As the non-photosynthetic microbial community (NPMC) isolated from seawaters utilized inorganic carbon sources for carbon fixation, the concentrations and ratios of Na₂CO₃, NaHCO₃, and CO₂ were optimized by response surface methodology design. With H₂ as the electron donor, the optimal carbon sources were 270 mg/L Na₂CO₃, 580 mg/L NaHCO₃, and 120 mg/L CO₂. The carbon fixation efficiency in response to total organic carbon (TOC) was up to 30.59 mg/L with optimal carbon sources, which was about 50% higher than that obtained with CO₂ as the sole carbon source. The mixture of inorganic carbon sources developed a buffer system to prevent acidification or alkalization of the medium caused by CO₂ or Na₂CO₃, respectively. Furthermore, CO₂ and HCO₃−, the starting points of carbon fixation in the pathways of Calvin–Benson–Bassham and 3-hydroxypropionate cycles, were provided by the carbon source structure to facilitate carbon fixation by NPMC. However, in the presence of mixed electron donors composed of 1.25% Na₂S, 0.50% Na₂S₂O₃, and 0.457% NaNO₂, the carbon source structure did not exhibit significant improvement in the carbon fixation efficiency, when compared with that achieved with CO₂ as the sole carbon source. The positive effect of mixed electron donors on inorganic carbon fixation was much higher than that of the carbon source structure. Nevertheless, the carbon source structure could be used as an alternative to CO₂ when using NPMC to fix carbon in industrial processes. Copyright © 2014 Taylor & Francis.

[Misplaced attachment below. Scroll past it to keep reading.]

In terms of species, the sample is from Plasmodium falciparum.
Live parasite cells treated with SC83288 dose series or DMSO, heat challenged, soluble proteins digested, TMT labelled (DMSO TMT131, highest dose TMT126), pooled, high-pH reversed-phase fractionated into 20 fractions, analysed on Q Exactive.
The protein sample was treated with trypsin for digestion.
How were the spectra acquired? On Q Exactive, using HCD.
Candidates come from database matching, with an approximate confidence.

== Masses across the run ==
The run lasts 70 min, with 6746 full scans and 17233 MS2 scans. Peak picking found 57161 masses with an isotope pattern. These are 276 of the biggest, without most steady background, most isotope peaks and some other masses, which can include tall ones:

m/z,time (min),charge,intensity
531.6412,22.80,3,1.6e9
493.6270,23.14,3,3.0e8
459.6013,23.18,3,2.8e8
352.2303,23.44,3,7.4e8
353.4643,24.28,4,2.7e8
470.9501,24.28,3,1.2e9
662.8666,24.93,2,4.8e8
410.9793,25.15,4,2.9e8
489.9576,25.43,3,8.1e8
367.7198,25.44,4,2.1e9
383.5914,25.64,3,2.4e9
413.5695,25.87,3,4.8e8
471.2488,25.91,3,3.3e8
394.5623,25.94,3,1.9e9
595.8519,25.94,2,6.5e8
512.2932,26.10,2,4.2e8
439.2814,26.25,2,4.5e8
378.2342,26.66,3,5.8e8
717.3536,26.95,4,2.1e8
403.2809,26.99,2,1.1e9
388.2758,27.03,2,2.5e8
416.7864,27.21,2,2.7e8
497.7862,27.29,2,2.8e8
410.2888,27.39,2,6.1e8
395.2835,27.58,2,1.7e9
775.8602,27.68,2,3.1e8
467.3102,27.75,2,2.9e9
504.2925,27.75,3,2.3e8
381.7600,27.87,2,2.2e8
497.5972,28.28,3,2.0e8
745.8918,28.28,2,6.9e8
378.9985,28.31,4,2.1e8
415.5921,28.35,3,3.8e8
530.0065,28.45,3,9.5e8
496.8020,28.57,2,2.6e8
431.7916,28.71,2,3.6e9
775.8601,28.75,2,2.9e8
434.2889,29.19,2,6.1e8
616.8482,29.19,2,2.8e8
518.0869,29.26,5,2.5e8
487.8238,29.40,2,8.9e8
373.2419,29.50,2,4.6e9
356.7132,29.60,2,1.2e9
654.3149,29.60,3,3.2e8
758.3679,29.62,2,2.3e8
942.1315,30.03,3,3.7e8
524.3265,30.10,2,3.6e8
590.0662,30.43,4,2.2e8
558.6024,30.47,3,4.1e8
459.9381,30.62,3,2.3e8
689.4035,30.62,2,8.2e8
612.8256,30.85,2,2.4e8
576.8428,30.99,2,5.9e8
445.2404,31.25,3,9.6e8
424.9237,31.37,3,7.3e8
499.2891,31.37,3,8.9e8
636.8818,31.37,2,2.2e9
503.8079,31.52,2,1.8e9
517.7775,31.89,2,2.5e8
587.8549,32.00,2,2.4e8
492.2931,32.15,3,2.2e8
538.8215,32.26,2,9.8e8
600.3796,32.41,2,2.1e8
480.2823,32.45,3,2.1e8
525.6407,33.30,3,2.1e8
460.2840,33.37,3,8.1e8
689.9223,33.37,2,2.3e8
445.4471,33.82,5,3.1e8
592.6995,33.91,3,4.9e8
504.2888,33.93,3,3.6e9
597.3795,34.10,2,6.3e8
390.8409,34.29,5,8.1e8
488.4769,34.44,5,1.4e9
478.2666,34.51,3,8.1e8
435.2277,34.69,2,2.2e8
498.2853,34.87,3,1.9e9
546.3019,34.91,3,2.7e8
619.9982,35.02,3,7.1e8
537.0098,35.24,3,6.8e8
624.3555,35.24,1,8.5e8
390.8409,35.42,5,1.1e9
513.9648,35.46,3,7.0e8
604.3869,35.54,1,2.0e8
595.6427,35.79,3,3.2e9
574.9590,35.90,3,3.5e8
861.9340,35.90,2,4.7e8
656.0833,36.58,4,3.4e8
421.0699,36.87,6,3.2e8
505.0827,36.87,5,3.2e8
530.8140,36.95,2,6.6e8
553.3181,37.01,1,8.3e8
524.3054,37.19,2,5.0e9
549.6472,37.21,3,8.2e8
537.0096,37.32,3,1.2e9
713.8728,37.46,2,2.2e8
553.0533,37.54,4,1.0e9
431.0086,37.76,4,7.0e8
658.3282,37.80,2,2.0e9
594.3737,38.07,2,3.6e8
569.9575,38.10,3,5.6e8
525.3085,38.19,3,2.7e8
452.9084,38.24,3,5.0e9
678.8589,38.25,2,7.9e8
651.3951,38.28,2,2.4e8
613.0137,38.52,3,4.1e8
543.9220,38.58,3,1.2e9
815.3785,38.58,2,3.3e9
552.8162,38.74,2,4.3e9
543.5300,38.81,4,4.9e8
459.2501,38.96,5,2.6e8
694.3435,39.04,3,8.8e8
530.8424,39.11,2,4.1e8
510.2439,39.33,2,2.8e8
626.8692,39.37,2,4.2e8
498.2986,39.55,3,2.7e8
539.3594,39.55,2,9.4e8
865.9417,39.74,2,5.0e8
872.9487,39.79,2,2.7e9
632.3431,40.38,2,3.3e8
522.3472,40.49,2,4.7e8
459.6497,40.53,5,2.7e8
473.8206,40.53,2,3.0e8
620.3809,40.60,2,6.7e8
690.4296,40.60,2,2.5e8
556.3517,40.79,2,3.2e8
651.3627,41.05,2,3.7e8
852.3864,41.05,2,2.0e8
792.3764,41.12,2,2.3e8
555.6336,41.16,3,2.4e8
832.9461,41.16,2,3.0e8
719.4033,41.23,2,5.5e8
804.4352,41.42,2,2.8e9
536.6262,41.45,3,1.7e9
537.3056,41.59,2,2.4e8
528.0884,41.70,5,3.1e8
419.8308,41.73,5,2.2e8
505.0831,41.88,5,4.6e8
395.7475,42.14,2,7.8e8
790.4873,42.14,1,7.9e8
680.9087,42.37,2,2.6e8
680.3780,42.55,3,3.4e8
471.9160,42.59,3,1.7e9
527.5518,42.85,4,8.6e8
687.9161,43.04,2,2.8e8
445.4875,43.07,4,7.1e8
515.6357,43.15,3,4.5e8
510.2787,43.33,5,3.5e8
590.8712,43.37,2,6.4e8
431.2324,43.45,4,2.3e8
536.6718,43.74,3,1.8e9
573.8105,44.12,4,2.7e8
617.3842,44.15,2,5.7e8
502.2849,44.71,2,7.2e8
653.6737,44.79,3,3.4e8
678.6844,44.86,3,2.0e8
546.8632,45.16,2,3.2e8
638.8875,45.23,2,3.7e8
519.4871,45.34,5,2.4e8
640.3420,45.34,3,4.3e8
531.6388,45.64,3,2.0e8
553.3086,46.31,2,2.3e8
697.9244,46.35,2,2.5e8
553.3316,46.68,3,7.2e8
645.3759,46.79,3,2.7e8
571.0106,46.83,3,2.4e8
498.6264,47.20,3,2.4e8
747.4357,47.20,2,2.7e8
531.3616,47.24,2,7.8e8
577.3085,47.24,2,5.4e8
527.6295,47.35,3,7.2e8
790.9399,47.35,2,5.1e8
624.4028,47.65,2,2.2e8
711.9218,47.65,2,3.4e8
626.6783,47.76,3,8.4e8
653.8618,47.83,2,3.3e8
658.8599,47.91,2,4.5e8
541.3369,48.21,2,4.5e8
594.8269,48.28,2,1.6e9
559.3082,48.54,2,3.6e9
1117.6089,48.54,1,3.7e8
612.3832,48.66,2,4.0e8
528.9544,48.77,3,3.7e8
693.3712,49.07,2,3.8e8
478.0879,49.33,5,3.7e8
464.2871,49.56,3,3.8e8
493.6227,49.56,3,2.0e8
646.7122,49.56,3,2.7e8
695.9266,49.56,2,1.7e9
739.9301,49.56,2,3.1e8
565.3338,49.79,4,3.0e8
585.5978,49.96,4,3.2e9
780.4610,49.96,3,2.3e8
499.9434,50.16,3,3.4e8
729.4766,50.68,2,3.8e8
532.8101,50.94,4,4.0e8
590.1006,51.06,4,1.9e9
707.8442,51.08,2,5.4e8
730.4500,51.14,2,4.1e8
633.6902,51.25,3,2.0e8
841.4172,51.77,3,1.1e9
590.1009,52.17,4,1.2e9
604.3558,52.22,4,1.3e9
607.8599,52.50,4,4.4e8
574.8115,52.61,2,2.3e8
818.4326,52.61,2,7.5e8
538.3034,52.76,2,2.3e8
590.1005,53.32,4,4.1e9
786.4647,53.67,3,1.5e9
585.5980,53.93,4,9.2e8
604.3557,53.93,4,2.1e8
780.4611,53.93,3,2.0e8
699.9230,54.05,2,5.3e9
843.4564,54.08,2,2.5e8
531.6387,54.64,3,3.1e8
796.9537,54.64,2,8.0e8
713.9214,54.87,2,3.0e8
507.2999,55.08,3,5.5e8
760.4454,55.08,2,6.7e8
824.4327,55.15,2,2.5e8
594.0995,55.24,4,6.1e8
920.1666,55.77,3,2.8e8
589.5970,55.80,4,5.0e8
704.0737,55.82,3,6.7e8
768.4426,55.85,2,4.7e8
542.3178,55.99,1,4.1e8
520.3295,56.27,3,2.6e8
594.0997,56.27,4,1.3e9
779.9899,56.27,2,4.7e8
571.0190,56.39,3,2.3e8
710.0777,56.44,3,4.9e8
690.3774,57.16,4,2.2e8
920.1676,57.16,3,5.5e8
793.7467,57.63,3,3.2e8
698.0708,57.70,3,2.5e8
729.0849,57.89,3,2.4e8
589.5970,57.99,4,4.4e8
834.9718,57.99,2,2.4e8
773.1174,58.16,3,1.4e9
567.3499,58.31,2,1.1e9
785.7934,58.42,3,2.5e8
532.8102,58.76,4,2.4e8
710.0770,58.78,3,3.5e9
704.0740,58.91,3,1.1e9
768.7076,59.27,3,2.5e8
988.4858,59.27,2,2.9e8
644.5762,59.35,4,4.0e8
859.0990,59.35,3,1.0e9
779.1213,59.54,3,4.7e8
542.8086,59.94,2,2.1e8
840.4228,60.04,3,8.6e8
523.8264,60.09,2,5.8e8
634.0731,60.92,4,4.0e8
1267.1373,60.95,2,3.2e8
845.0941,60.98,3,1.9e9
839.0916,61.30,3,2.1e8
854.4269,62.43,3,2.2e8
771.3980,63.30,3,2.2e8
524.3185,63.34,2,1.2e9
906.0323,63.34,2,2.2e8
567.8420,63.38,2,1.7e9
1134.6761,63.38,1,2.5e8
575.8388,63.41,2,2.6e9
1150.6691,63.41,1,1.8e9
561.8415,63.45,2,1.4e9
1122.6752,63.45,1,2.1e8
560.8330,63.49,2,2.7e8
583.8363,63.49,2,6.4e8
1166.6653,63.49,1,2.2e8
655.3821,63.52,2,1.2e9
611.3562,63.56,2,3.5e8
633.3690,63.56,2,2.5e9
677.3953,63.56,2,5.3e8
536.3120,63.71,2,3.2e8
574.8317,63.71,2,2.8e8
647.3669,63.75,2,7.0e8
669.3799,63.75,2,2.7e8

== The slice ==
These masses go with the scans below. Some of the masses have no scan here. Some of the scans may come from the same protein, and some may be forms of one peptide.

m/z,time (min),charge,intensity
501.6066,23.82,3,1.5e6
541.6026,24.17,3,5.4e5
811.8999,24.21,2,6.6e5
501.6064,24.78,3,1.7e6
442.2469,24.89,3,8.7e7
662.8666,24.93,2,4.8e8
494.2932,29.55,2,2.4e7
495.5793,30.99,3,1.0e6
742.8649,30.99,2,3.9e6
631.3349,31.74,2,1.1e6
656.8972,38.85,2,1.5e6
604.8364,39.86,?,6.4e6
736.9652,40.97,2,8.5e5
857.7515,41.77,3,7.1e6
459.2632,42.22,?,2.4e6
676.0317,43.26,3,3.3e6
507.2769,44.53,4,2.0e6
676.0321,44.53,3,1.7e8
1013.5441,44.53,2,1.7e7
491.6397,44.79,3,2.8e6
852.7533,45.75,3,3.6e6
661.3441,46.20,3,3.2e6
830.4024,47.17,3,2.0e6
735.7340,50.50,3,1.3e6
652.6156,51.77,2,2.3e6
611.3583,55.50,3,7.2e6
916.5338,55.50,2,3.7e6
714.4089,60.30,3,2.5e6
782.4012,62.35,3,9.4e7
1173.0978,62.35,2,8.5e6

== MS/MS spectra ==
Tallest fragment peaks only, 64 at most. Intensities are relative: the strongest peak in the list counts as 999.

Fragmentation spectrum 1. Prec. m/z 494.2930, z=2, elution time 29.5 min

|Publication status||Published - 2015|
CitationWang, Y.-n., Wang, L., Shan, Y.-n., Hu, J., Tsang, Y. F., Hu, Y., et al. (2015). Optimization of inorganic carbon sources to improve the carbon fixation efficiency of the non-photosynthetic microbial community with different electron donors, Environmental Technology, 36(10), 1246-1255.
- Non-photosynthetic microbial community (NPMC)
- Inorganic carbon sources
- Carbon fixation
- Electron donor
- Response surface methodology design